The gift tax applies to the transfer of property by gift if the value of the gift exceeds the annual exclusion amount. The annual exclusion in 2023 is $17,000 per individual. This means you can give up to $17,000 per year to an individual without incurring any gift tax or needing to report the gift.

Once this annual exclusion amount is exceeded, one generally uses up their lifetime exemption. This is almost $13 million per donor in 2023.

And there are certain transfers that do not count as gifts, such as transfers between spouses. Transfers at death also are not taxable–such as transfers of businesses using buy-sell agreements.

These rules are the same for gifts to U.S. persons and by U.S. persons to foreign persons. The only significant difference is that there is a limit on gifts to foreign spouses (but qualified domestic trusts or QDOTs and other tax planning options can avoid this limitation).

The gift is to be reported on Form 709, which is due no later than April 15th of the year following the gift.

The IRS’s Assessment Period for Gift Taxes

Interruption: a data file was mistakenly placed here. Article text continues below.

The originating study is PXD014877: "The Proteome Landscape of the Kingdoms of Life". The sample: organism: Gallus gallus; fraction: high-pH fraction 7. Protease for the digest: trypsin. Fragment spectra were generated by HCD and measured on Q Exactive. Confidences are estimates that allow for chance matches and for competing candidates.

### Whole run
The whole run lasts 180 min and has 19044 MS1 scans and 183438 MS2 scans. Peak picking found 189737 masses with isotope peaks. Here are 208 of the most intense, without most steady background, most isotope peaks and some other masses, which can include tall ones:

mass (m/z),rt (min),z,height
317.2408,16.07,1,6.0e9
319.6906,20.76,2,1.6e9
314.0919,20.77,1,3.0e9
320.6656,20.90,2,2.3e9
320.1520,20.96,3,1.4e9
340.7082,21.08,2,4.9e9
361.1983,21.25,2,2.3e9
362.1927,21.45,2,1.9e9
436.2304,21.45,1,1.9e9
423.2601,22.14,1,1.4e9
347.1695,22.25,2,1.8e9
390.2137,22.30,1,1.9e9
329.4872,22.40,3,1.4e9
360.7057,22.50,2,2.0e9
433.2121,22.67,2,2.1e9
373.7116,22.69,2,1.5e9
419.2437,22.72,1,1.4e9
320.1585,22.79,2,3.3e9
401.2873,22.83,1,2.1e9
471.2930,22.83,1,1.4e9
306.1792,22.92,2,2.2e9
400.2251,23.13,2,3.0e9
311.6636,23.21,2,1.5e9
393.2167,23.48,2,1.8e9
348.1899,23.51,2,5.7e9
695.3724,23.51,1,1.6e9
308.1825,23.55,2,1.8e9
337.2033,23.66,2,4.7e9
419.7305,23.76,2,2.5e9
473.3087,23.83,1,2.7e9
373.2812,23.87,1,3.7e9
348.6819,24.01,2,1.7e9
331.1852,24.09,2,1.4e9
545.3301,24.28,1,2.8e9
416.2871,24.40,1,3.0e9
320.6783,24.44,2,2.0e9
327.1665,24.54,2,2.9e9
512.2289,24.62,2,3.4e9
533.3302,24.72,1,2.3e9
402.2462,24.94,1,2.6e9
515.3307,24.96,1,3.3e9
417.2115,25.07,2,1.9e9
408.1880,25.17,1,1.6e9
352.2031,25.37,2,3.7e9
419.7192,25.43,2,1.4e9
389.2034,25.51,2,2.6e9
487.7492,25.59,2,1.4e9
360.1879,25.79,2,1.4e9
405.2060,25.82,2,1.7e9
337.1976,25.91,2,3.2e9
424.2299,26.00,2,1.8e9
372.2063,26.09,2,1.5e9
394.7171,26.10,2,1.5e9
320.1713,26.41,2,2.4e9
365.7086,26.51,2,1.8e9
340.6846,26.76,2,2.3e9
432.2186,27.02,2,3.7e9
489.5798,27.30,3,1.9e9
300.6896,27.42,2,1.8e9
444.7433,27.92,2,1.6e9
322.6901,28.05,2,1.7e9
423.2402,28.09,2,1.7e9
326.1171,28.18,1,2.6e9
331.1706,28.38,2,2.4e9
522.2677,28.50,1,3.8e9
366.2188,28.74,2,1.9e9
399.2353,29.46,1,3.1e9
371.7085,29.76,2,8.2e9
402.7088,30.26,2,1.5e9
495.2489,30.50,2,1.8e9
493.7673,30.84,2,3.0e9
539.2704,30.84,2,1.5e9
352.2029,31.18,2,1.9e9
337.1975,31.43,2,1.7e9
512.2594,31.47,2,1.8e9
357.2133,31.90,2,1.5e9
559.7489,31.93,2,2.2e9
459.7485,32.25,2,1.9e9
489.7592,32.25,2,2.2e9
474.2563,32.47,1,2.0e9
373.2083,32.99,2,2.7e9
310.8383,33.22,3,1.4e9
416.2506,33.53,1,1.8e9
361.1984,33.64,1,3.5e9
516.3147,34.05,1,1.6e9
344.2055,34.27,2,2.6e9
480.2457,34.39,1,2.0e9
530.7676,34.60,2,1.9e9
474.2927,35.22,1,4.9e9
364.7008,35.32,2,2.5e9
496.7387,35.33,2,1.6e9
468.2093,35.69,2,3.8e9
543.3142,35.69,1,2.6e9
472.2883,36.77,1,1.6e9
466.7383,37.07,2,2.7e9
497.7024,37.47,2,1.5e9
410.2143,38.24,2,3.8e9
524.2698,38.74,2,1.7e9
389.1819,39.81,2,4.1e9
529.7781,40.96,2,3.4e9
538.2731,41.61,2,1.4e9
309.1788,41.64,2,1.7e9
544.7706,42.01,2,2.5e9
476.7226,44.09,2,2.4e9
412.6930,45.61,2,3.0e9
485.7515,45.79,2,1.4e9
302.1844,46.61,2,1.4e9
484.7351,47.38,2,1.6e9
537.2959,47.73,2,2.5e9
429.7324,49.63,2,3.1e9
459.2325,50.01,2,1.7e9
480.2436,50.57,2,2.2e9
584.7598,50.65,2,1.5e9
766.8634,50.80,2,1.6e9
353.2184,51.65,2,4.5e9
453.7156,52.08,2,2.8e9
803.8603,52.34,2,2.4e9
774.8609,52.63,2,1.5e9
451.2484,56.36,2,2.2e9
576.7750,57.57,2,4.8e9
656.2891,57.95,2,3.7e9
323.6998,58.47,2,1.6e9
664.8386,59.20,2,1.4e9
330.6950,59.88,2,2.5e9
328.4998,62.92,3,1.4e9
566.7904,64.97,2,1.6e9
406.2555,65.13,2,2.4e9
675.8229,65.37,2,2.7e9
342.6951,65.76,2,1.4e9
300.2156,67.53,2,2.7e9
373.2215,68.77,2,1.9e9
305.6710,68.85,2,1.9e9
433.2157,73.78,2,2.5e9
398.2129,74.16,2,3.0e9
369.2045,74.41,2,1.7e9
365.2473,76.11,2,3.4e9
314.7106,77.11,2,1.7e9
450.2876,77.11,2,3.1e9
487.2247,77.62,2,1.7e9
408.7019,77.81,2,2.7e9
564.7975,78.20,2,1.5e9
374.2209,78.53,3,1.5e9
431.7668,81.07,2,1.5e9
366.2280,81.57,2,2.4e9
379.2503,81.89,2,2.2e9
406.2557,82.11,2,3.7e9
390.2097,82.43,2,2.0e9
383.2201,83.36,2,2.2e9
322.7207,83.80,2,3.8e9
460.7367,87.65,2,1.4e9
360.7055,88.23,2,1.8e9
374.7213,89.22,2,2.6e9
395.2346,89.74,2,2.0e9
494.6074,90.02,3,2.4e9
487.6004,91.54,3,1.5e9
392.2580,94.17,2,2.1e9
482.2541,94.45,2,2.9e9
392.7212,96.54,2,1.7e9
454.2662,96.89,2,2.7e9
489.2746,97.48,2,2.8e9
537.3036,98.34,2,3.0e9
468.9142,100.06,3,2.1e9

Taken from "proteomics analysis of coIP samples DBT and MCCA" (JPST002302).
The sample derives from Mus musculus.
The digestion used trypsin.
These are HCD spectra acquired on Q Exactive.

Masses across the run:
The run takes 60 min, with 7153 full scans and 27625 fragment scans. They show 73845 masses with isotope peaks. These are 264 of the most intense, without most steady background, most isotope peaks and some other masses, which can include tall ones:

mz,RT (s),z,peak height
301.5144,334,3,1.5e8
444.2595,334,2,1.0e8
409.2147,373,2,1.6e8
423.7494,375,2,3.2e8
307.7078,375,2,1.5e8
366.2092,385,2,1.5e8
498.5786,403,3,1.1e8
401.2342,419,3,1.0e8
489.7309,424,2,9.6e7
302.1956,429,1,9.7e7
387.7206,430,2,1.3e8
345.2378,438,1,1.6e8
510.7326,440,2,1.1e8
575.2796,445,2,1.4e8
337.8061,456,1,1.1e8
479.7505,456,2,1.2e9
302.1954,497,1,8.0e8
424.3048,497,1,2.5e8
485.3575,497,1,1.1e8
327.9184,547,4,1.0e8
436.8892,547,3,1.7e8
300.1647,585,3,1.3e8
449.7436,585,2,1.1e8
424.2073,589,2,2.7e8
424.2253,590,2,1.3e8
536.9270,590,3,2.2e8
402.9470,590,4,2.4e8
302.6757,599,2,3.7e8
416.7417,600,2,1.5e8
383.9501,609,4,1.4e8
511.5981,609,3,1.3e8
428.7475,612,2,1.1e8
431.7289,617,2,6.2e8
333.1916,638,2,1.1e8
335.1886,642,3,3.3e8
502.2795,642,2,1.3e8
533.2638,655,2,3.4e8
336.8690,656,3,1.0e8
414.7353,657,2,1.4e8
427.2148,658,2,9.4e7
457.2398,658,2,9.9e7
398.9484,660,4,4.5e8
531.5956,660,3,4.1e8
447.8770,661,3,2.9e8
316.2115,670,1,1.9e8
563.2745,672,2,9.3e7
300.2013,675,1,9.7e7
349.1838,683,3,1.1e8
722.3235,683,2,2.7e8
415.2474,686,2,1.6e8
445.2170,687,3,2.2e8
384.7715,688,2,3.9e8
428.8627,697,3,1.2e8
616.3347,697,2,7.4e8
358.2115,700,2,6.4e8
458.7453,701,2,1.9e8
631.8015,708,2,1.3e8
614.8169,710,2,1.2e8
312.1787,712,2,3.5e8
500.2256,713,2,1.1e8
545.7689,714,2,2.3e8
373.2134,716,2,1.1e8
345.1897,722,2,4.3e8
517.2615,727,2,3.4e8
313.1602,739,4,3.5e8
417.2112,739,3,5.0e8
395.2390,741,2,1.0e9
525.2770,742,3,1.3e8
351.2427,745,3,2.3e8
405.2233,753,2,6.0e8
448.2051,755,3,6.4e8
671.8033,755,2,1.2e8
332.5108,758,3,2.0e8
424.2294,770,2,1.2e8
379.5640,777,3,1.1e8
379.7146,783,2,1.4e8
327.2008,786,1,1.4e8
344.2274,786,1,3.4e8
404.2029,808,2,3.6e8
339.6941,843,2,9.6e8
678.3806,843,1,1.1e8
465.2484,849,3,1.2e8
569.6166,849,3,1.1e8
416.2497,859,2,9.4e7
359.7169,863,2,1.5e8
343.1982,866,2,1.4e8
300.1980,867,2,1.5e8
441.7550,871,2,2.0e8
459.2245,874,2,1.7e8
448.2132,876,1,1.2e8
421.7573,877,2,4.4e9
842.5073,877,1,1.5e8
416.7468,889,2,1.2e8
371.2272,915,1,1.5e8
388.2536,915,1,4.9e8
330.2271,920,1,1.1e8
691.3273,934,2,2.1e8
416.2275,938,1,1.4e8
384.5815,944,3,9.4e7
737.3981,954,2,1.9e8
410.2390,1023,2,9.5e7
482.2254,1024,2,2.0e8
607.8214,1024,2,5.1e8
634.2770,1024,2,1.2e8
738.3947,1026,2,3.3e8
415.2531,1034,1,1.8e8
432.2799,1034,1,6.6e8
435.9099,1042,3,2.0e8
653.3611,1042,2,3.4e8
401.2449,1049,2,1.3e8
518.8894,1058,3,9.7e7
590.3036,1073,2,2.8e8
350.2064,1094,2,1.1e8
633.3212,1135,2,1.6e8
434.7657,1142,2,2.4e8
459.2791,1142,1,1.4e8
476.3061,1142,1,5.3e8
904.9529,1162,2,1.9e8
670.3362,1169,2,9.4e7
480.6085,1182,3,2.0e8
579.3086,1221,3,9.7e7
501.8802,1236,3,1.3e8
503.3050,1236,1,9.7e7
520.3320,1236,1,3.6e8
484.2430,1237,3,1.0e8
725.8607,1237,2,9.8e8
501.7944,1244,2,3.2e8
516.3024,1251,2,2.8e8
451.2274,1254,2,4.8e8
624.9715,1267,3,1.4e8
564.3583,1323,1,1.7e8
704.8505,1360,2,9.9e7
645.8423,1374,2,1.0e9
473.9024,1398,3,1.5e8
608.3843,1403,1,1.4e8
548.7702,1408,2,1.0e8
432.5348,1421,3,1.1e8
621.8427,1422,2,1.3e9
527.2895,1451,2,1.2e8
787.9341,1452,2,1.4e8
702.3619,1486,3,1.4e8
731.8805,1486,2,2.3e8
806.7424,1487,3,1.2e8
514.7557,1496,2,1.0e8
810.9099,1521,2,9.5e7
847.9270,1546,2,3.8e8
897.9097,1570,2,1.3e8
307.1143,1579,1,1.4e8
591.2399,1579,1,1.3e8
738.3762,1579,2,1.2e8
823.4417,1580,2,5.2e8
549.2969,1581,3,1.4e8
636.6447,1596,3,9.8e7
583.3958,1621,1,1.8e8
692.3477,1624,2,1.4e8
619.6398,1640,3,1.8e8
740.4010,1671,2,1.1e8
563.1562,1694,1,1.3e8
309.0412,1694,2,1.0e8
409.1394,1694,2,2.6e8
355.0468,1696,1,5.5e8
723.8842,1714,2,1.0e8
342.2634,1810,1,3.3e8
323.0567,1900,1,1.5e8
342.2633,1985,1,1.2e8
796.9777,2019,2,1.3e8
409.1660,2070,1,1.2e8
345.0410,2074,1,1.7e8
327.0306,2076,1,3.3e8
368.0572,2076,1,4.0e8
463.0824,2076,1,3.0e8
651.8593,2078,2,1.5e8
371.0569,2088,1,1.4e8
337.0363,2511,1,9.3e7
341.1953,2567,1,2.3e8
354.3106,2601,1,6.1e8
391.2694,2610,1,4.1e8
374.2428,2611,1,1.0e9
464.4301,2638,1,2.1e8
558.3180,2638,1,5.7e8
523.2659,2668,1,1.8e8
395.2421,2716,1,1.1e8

The IRS generally has three years to assess taxes. This means that the IRS has to record the taxes as being due on its books before this time period expires. This is the same three year rule that applies to income taxes.

The time period starts to run when the tax return is filed. Absent a tax return being filed, the time does not start to run and the IRS can assess the tax at any time. This is why it is often advisable to file a tax return, even if the tax return is not entirely correct.

For gift taxes, there are exceptions to this rule that the three-year period does not start running. One such exception is the exception for adequate disclosure:

(9)Gift tax on certain gifts not shown on return